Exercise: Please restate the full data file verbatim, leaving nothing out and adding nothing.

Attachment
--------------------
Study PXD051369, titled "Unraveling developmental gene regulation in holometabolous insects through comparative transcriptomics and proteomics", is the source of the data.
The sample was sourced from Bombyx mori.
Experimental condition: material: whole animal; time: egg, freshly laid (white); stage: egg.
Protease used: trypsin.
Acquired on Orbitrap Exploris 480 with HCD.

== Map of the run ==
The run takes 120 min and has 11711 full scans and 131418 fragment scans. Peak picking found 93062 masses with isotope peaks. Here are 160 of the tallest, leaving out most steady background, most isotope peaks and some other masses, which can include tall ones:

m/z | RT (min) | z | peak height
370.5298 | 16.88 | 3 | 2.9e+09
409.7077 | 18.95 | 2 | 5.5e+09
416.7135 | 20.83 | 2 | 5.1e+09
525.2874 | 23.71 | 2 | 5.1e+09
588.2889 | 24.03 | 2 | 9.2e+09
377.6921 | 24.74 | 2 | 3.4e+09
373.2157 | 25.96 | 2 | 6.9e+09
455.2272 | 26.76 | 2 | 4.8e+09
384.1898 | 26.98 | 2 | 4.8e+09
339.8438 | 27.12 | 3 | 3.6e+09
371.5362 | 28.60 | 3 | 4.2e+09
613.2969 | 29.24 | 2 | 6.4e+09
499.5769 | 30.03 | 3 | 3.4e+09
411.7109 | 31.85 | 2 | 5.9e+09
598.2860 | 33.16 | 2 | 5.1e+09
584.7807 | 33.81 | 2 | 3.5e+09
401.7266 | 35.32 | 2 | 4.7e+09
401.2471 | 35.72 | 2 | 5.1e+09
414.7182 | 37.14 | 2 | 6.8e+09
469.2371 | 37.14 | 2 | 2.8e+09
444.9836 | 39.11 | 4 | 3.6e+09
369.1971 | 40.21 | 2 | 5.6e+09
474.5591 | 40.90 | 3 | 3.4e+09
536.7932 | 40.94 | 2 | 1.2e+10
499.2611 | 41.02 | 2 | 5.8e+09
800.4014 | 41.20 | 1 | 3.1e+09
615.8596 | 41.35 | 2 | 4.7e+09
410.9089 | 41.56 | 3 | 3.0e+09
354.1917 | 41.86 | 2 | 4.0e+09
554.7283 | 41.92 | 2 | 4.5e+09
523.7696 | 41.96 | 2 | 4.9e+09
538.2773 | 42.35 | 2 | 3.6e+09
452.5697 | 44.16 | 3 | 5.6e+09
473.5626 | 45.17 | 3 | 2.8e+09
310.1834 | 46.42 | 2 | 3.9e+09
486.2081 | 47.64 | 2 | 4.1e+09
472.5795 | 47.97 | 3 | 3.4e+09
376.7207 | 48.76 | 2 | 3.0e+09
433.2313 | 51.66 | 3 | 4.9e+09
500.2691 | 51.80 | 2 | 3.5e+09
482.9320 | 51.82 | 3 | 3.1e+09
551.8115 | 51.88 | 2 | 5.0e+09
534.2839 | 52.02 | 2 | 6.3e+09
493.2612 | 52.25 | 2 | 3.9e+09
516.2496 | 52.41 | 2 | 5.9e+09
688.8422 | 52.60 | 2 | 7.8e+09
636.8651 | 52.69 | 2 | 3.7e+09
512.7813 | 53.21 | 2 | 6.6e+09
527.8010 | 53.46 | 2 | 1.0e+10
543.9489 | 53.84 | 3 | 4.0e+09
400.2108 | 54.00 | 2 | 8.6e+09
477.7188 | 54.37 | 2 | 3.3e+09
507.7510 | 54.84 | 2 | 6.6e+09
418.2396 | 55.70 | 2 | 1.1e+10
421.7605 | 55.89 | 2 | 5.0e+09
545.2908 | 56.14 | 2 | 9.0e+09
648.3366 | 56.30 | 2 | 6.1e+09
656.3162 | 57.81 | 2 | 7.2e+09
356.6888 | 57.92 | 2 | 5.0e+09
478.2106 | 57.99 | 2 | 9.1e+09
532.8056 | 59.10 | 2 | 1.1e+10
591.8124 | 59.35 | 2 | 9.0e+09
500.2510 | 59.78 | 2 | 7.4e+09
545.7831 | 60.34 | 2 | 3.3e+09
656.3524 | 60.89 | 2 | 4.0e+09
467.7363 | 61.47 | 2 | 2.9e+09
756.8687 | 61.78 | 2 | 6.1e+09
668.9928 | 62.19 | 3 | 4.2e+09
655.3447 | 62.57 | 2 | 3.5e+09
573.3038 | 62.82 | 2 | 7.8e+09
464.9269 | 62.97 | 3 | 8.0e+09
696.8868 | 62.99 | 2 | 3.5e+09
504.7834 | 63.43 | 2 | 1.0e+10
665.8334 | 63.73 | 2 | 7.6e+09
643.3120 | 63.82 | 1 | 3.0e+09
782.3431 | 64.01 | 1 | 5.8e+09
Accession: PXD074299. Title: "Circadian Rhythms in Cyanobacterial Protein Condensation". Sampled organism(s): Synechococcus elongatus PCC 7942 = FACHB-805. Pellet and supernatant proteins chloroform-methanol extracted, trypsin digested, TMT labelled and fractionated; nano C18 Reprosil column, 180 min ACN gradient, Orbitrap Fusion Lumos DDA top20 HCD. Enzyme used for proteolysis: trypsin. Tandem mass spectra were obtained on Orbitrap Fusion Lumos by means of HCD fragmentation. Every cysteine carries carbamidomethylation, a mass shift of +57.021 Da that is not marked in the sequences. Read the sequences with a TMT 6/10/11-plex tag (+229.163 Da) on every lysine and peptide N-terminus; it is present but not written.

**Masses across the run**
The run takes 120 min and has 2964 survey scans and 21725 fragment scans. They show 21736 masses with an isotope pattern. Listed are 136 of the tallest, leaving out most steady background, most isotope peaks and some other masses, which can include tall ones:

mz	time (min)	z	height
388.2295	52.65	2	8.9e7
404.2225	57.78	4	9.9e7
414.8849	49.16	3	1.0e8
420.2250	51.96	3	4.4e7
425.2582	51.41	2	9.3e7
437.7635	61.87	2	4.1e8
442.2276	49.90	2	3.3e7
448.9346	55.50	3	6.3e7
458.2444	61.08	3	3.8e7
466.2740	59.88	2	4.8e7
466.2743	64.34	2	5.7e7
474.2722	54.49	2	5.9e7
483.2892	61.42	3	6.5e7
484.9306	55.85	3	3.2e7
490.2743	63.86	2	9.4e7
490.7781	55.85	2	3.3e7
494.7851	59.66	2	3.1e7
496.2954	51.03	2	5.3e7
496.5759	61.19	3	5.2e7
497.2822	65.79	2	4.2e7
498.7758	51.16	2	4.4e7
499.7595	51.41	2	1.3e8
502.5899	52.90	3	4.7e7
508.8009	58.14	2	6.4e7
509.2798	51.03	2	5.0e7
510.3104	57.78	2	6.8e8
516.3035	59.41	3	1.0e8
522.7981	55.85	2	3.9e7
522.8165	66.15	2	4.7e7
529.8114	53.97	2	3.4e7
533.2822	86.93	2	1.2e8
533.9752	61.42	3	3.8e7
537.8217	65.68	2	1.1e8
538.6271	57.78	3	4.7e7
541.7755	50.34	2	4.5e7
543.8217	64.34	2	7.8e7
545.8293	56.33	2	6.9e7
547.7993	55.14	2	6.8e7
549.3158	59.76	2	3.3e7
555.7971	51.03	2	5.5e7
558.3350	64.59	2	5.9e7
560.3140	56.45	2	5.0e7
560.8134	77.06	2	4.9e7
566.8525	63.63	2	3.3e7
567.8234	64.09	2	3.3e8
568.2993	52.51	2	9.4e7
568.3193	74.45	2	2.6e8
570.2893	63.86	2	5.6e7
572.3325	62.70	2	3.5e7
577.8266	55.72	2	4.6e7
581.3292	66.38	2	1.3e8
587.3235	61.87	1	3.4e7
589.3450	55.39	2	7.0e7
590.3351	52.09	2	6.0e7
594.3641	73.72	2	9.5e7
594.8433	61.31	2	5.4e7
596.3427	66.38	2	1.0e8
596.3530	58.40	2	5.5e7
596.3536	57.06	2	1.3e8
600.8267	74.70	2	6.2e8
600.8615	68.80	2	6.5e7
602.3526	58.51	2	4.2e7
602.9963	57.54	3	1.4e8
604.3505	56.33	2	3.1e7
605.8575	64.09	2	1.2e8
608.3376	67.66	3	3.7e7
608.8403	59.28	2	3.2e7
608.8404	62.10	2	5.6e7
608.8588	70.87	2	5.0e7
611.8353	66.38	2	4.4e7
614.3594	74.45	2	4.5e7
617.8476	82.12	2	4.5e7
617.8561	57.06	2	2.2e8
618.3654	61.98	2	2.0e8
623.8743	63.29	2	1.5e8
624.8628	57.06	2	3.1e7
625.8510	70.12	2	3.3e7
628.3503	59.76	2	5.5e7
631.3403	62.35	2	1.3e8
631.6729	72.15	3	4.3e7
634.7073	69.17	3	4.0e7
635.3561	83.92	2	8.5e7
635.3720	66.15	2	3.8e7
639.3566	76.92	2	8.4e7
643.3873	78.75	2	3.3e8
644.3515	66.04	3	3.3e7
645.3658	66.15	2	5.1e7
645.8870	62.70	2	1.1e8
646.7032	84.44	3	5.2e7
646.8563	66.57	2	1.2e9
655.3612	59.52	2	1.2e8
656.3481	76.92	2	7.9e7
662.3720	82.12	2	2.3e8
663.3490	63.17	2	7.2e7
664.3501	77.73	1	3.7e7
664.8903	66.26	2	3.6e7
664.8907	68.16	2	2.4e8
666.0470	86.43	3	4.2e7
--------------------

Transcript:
Study PXD051369, titled "Unraveling developmental gene regulation in holometabolous insects through comparative transcriptomics and proteomics", is the source of the data.
The sample was sourced from Bombyx mori.
Experimental condition: material: whole animal; time: egg, freshly laid (white); stage: egg.
Protease used: trypsin.
Acquired on Orbitrap Exploris 480 with HCD.

== Map of the run ==
The run takes 120 min and has 11711 full scans and 131418 fragment scans. Peak picking found 93062 masses with isotope peaks. Here are 160 of the tallest, leaving out most steady background, most isotope peaks and some other masses, which can include tall ones:

m/z | RT (min) | z | peak height
370.5298 | 16.88 | 3 | 2.9e+09
409.7077 | 18.95 | 2 | 5.5e+09
416.7135 | 20.83 | 2 | 5.1e+09
525.2874 | 23.71 | 2 | 5.1e+09
588.2889 | 24.03 | 2 | 9.2e+09
377.6921 | 24.74 | 2 | 3.4e+09
373.2157 | 25.96 | 2 | 6.9e+09
455.2272 | 26.76 | 2 | 4.8e+09
384.1898 | 26.98 | 2 | 4.8e+09
339.8438 | 27.12 | 3 | 3.6e+09
371.5362 | 28.60 | 3 | 4.2e+09
613.2969 | 29.24 | 2 | 6.4e+09
499.5769 | 30.03 | 3 | 3.4e+09
411.7109 | 31.85 | 2 | 5.9e+09
598.2860 | 33.16 | 2 | 5.1e+09
584.7807 | 33.81 | 2 | 3.5e+09
401.7266 | 35.32 | 2 | 4.7e+09
401.2471 | 35.72 | 2 | 5.1e+09
414.7182 | 37.14 | 2 | 6.8e+09
469.2371 | 37.14 | 2 | 2.8e+09
444.9836 | 39.11 | 4 | 3.6e+09
369.1971 | 40.21 | 2 | 5.6e+09
474.5591 | 40.90 | 3 | 3.4e+09
536.7932 | 40.94 | 2 | 1.2e+10
499.2611 | 41.02 | 2 | 5.8e+09
800.4014 | 41.20 | 1 | 3.1e+09
615.8596 | 41.35 | 2 | 4.7e+09
410.9089 | 41.56 | 3 | 3.0e+09
354.1917 | 41.86 | 2 | 4.0e+09
554.7283 | 41.92 | 2 | 4.5e+09
523.7696 | 41.96 | 2 | 4.9e+09
538.2773 | 42.35 | 2 | 3.6e+09
452.5697 | 44.16 | 3 | 5.6e+09
473.5626 | 45.17 | 3 | 2.8e+09
310.1834 | 46.42 | 2 | 3.9e+09
486.2081 | 47.64 | 2 | 4.1e+09
472.5795 | 47.97 | 3 | 3.4e+09
376.7207 | 48.76 | 2 | 3.0e+09
433.2313 | 51.66 | 3 | 4.9e+09
500.2691 | 51.80 | 2 | 3.5e+09
482.9320 | 51.82 | 3 | 3.1e+09
551.8115 | 51.88 | 2 | 5.0e+09
534.2839 | 52.02 | 2 | 6.3e+09
493.2612 | 52.25 | 2 | 3.9e+09
516.2496 | 52.41 | 2 | 5.9e+09
688.8422 | 52.60 | 2 | 7.8e+09
636.8651 | 52.69 | 2 | 3.7e+09
512.7813 | 53.21 | 2 | 6.6e+09
527.8010 | 53.46 | 2 | 1.0e+10
543.9489 | 53.84 | 3 | 4.0e+09
400.2108 | 54.00 | 2 | 8.6e+09
477.7188 | 54.37 | 2 | 3.3e+09
507.7510 | 54.84 | 2 | 6.6e+09
418.2396 | 55.70 | 2 | 1.1e+10
421.7605 | 55.89 | 2 | 5.0e+09
545.2908 | 56.14 | 2 | 9.0e+09
648.3366 | 56.30 | 2 | 6.1e+09
656.3162 | 57.81 | 2 | 7.2e+09
356.6888 | 57.92 | 2 | 5.0e+09
478.2106 | 57.99 | 2 | 9.1e+09
532.8056 | 59.10 | 2 | 1.1e+10
591.8124 | 59.35 | 2 | 9.0e+09
500.2510 | 59.78 | 2 | 7.4e+09
545.7831 | 60.34 | 2 | 3.3e+09
656.3524 | 60.89 | 2 | 4.0e+09
467.7363 | 61.47 | 2 | 2.9e+09
756.8687 | 61.78 | 2 | 6.1e+09
668.9928 | 62.19 | 3 | 4.2e+09
655.3447 | 62.57 | 2 | 3.5e+09
573.3038 | 62.82 | 2 | 7.8e+09
464.9269 | 62.97 | 3 | 8.0e+09
696.8868 | 62.99 | 2 | 3.5e+09
504.7834 | 63.43 | 2 | 1.0e+10
665.8334 | 63.73 | 2 | 7.6e+09
643.3120 | 63.82 | 1 | 3.0e+09
782.3431 | 64.01 | 1 | 5.8e+09
Accession: PXD074299. Title: "Circadian Rhythms in Cyanobacterial Protein Condensation". Sampled organism(s): Synechococcus elongatus PCC 7942 = FACHB-805. Pellet and supernatant proteins chloroform-methanol extracted, trypsin digested, TMT labelled and fractionated; nano C18 Reprosil column, 180 min ACN gradient, Orbitrap Fusion Lumos DDA top20 HCD. Enzyme used for proteolysis: trypsin. Tandem mass spectra were obtained on Orbitrap Fusion Lumos by means of HCD fragmentation. Every cysteine carries carbamidomethylation, a mass shift of +57.021 Da that is not marked in the sequences. Read the sequences with a TMT 6/10/11-plex tag (+229.163 Da) on every lysine and peptide N-terminus; it is present but not written.

**Masses across the run**
The run takes 120 min and has 2964 survey scans and 21725 fragment scans. They show 21736 masses with an isotope pattern. Listed are 136 of the tallest, leaving out most steady background, most isotope peaks and some other masses, which can include tall ones:

mz	time (min)	z	height
388.2295	52.65	2	8.9e7
404.2225	57.78	4	9.9e7
414.8849	49.16	3	1.0e8
420.2250	51.96	3	4.4e7
425.2582	51.41	2	9.3e7
437.7635	61.87	2	4.1e8
442.2276	49.90	2	3.3e7
448.9346	55.50	3	6.3e7
458.2444	61.08	3	3.8e7
466.2740	59.88	2	4.8e7
466.2743	64.34	2	5.7e7
474.2722	54.49	2	5.9e7
483.2892	61.42	3	6.5e7
484.9306	55.85	3	3.2e7
490.2743	63.86	2	9.4e7
490.7781	55.85	2	3.3e7
494.7851	59.66	2	3.1e7
496.2954	51.03	2	5.3e7
496.5759	61.19	3	5.2e7
497.2822	65.79	2	4.2e7
498.7758	51.16	2	4.4e7
499.7595	51.41	2	1.3e8
502.5899	52.90	3	4.7e7
508.8009	58.14	2	6.4e7
509.2798	51.03	2	5.0e7
510.3104	57.78	2	6.8e8
516.3035	59.41	3	1.0e8
522.7981	55.85	2	3.9e7
522.8165	66.15	2	4.7e7
529.8114	53.97	2	3.4e7
533.2822	86.93	2	1.2e8
533.9752	61.42	3	3.8e7
537.8217	65.68	2	1.1e8
538.6271	57.78	3	4.7e7
541.7755	50.34	2	4.5e7
543.8217	64.34	2	7.8e7
545.8293	56.33	2	6.9e7
547.7993	55.14	2	6.8e7
549.3158	59.76	2	3.3e7
555.7971	51.03	2	5.5e7
558.3350	64.59	2	5.9e7
560.3140	56.45	2	5.0e7
560.8134	77.06	2	4.9e7
566.8525	63.63	2	3.3e7
567.8234	64.09	2	3.3e8
568.2993	52.51	2	9.4e7
568.3193	74.45	2	2.6e8
570.2893	63.86	2	5.6e7
572.3325	62.70	2	3.5e7
577.8266	55.72	2	4.6e7
581.3292	66.38	2	1.3e8
587.3235	61.87	1	3.4e7
589.3450	55.39	2	7.0e7
590.3351	52.09	2	6.0e7
594.3641	73.72	2	9.5e7
594.8433	61.31	2	5.4e7
596.3427	66.38	2	1.0e8
596.3530	58.40	2	5.5e7
596.3536	57.06	2	1.3e8
600.8267	74.70	2	6.2e8
600.8615	68.80	2	6.5e7
602.3526	58.51	2	4.2e7
602.9963	57.54	3	1.4e8
604.3505	56.33	2	3.1e7
605.8575	64.09	2	1.2e8
608.3376	67.66	3	3.7e7
608.8403	59.28	2	3.2e7
608.8404	62.10	2	5.6e7
608.8588	70.87	2	5.0e7
611.8353	66.38	2	4.4e7
614.3594	74.45	2	4.5e7
617.8476	82.12	2	4.5e7
617.8561	57.06	2	2.2e8
618.3654	61.98	2	2.0e8
623.8743	63.29	2	1.5e8
624.8628	57.06	2	3.1e7
625.8510	70.12	2	3.3e7
628.3503	59.76	2	5.5e7
631.3403	62.35	2	1.3e8
631.6729	72.15	3	4.3e7
634.7073	69.17	3	4.0e7
635.3561	83.92	2	8.5e7
635.3720	66.15	2	3.8e7
639.3566	76.92	2	8.4e7
643.3873	78.75	2	3.3e8
644.3515	66.04	3	3.3e7
645.3658	66.15	2	5.1e7
645.8870	62.70	2	1.1e8
646.7032	84.44	3	5.2e7
646.8563	66.57	2	1.2e9
655.3612	59.52	2	1.2e8
656.3481	76.92	2	7.9e7
662.3720	82.12	2	2.3e8
663.3490	63.17	2	7.2e7
664.3501	77.73	1	3.7e7
664.8903	66.26	2	3.6e7
664.8907	68.16	2	2.4e8
666.0470	86.43	3	4.2e7